Off-The-Record (OTR), not to be confused with Google Hangouts' own "Off The Record," which has nothing to do with the encryption mechanism employed by OTR here, and may or may not keep remnants of people's communications on Google's servers, has been the end-to-end encryption protocol of choice for the past decade, before Signal arrived.
OTR is one of the encryption protocols that also poses major problems to the NSA and law enforcement because they can't crack it, according to some leaked documents unveiled last year by Jacob Appelbaum from the Tor Project.
It was designed to be a more modular protocol that can be integrated as a plugin into many different instant messengers, both on desktop and mobile. Although this gives OTR great flexibility, in practice it also means that it could be supported by messengers that besides using OTR, have otherwise weak security and are vulnerable to attacks.
In other words, not all OTR clients are created equal, and if you use an IM that uses OTR, then you should pick one that's also serious about security in general. Apps that can use Tor include ChatSecure on mobile and Tor Messenger on the desktop.
The Amnesic Incognito Live System (TAILS) is an OS built entirely around the idea of sending and receiving all the Internet traffic through the Tor network. It's designed to be portable, so you can boot it from a DVD, USB drive or an SD card.
The DVD option can also be used to enhance the security of the system, because no malware can persist inside the OS. Worse case scenario, the malware will reside in RAM until you reboot. However, this option also has a disadvantage. Bugs are often found in TAILS, just like in any other operating system. When that happens, you have to update the OS, unless you want to remain vulnerable to those bugs. That means you have to write a new DVD with the latest version every time.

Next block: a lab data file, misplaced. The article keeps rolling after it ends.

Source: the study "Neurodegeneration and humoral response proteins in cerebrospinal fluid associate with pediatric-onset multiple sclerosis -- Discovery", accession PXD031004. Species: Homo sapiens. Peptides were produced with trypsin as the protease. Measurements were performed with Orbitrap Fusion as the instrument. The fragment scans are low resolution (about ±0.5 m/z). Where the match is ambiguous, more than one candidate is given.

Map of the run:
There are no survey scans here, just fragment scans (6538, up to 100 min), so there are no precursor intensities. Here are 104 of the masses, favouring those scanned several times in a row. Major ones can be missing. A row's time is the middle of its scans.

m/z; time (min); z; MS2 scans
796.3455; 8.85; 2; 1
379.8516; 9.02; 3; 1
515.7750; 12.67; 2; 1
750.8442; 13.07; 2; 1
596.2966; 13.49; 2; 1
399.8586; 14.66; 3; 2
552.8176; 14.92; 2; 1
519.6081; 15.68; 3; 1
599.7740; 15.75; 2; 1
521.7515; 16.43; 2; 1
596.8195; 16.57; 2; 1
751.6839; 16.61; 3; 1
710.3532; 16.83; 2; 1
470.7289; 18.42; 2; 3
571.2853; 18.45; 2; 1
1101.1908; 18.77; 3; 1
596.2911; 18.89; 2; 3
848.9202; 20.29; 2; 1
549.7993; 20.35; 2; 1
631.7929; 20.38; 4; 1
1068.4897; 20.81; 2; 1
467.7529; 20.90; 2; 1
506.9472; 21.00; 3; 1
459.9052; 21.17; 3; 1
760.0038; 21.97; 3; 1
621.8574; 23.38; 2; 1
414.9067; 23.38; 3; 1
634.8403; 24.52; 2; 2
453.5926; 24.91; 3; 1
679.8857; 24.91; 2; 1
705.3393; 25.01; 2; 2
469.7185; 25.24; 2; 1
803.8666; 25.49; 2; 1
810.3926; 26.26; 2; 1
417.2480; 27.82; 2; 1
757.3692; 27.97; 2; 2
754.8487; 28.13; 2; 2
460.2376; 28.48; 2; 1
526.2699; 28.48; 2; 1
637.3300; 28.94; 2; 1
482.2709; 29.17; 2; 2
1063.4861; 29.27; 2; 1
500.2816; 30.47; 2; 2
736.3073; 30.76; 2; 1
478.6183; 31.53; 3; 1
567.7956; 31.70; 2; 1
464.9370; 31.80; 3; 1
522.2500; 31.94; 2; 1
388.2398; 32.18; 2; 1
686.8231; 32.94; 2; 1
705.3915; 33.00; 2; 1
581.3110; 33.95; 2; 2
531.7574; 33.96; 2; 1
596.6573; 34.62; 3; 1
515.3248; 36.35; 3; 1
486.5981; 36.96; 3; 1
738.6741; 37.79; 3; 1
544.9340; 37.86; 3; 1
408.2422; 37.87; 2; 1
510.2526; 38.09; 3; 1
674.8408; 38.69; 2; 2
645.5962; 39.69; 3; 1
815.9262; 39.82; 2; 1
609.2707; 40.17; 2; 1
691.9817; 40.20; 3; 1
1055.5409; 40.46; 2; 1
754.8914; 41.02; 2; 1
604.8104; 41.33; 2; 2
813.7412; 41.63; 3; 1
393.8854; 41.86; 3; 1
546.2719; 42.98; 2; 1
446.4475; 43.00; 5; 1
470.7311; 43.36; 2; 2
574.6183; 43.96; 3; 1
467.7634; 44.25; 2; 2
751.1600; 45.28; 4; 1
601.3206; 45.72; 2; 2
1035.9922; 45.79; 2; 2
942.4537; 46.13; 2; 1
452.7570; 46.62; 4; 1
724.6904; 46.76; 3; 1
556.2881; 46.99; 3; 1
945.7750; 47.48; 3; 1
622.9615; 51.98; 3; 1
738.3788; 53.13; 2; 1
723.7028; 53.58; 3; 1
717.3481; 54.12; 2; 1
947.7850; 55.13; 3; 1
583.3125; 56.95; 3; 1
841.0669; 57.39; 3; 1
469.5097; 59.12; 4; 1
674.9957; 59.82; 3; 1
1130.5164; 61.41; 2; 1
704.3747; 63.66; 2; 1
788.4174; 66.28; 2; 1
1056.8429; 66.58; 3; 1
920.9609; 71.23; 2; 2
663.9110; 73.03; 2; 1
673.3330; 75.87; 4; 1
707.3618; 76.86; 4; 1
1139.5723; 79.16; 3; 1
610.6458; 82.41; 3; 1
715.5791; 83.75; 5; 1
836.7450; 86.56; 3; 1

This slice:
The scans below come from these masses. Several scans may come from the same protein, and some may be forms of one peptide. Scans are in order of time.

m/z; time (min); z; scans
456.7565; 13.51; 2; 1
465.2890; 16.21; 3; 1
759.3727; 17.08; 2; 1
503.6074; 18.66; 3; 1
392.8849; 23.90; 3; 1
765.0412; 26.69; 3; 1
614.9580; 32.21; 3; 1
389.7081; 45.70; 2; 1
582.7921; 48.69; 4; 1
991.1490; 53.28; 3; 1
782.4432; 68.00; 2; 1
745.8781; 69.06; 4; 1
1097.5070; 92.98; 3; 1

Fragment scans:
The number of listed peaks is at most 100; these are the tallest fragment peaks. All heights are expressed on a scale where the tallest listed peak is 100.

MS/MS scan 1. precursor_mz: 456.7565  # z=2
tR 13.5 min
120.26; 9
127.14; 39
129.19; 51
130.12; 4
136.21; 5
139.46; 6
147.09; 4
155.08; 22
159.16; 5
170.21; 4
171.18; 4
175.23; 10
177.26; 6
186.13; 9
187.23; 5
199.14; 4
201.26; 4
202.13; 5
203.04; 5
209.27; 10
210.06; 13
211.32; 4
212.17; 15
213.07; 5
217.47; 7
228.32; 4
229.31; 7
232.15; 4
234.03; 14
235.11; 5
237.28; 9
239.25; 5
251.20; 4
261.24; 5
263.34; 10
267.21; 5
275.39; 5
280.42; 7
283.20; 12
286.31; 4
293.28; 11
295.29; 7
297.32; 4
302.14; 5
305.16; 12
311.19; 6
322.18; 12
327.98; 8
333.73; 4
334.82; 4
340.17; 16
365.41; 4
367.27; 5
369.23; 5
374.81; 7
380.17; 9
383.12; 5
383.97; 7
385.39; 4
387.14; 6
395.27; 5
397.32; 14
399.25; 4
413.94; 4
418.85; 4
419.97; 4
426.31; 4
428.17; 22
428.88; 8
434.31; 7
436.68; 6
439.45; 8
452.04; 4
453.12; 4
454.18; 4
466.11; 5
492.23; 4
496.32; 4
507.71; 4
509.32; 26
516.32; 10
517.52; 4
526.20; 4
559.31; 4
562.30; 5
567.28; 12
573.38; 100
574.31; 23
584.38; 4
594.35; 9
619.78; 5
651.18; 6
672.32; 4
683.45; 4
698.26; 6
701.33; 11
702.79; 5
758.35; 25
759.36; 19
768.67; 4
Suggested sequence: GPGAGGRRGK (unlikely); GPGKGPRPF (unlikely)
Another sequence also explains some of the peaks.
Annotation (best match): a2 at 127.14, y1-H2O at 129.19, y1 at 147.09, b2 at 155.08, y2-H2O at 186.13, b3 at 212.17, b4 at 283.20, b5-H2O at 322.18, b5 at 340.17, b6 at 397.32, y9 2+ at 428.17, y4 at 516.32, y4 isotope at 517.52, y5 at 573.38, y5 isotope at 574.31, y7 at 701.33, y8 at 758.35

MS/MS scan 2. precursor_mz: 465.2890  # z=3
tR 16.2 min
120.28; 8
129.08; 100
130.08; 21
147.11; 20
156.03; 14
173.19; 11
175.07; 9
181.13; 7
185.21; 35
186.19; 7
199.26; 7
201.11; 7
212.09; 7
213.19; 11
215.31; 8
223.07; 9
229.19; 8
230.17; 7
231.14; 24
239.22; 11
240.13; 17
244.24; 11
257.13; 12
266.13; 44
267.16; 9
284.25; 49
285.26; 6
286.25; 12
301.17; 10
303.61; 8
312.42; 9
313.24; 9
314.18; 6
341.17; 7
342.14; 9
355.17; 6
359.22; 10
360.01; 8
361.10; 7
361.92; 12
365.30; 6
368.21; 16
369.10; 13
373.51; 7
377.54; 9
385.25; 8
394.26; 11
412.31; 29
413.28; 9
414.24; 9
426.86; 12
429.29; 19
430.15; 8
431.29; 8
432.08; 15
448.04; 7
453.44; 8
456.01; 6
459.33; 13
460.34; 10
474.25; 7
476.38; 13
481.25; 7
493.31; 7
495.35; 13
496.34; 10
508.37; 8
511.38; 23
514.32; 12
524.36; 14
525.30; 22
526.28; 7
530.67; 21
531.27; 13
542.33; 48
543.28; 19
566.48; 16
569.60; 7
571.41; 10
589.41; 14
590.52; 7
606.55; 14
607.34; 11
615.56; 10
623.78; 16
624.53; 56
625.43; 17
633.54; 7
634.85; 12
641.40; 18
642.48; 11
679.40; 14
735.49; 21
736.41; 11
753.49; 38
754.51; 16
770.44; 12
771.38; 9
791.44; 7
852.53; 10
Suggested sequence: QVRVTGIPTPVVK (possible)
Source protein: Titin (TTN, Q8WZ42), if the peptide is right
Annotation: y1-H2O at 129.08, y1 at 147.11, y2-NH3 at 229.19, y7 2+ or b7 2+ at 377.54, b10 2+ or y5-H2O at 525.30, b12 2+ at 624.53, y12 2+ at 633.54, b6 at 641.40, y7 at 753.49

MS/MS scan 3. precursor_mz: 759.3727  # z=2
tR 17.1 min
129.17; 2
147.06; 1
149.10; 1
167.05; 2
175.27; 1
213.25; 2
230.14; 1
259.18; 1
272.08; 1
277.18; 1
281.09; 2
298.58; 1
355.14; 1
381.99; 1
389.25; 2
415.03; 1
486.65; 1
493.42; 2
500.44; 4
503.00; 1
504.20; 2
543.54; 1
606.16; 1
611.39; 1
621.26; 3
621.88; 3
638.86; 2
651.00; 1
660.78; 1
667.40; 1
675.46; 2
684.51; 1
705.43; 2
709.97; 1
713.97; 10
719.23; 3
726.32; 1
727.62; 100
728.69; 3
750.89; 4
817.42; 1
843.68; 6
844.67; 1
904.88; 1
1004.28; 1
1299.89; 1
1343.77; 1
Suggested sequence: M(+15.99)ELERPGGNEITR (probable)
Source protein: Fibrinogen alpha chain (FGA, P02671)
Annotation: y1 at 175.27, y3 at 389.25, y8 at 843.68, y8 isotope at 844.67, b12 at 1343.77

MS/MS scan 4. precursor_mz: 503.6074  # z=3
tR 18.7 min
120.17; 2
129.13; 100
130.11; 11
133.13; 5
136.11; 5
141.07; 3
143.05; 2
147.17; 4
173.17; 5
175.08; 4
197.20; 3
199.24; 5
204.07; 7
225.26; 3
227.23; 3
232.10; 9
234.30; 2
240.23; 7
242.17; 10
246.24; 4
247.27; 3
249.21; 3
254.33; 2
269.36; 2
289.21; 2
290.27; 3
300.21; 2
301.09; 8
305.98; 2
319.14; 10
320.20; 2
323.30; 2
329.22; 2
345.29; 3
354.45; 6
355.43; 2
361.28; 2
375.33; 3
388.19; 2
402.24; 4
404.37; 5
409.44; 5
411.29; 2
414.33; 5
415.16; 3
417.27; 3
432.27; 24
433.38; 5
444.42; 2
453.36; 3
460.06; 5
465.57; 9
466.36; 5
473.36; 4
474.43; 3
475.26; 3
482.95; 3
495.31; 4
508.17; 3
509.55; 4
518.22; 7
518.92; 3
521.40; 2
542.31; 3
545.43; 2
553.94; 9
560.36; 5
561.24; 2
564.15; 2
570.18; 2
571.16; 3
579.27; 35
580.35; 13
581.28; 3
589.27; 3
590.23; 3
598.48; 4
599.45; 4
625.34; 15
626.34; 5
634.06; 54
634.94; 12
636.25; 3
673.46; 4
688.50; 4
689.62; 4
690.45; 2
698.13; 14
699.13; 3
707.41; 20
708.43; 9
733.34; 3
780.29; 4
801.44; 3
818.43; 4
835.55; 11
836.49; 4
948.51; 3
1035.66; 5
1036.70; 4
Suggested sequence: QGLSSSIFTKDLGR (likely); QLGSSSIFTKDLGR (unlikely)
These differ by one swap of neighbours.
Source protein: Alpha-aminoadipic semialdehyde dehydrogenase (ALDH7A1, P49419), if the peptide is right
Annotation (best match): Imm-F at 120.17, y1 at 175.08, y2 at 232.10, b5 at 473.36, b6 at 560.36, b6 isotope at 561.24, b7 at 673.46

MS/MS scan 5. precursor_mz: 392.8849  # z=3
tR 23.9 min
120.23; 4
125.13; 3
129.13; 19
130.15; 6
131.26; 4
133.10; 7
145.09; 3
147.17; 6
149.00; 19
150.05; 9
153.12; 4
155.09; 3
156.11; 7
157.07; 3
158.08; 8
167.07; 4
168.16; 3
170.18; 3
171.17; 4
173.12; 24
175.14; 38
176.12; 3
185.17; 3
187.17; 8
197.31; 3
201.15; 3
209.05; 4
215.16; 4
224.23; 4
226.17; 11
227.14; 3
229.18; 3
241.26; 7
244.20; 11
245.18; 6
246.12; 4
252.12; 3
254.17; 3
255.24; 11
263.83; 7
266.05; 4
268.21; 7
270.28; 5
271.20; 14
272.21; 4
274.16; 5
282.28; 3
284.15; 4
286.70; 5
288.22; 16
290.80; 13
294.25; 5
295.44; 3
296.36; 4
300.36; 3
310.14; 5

That's why TAILS is suitable in more extreme situations where using it is more of a one-off thing, rather than it being your main operating system. For instance, it would be a good choice for a whistleblower looking to expose wrongdoing and send documents to the media.
For those who want a highly secure operating system that they can use everyday that also comes with an option to "Torify" all traffic, there's Qubes OS. This OS can create secure virtual machines on the fly for work, banking, personal activities, or disposable VMs that you only use one time to open a risky file, and then completely wipe them from your system.
Qubes OS also comes with a Whonix template, which can be used as a Torified virtual machine that you can use whenever you want to hide your activities from tracking. You can also delete that VM and start a new one to give you much of the security you would get from using TAILS on a DVD. However, the advantage of Qubes OS is that you can also use it for more normal activities, while still protecting yourself against the daily dangers of malware infections.
These are the software tools that Edward Snowden, a former NSA contractor, and now a whistleblower on the run, uses. The best part is they are all tools anyone can use, too, to protect their daily privacy and security against all sorts of bad actors.
Lucian Armasu joined Tom’s Hardware in early 2014. He writes news stories on mobile, chipsets, security, privacy, and anything else that might be of interest to him from the technology world. Outside of Tom’s Hardware, he dreams of becoming an entrepreneur.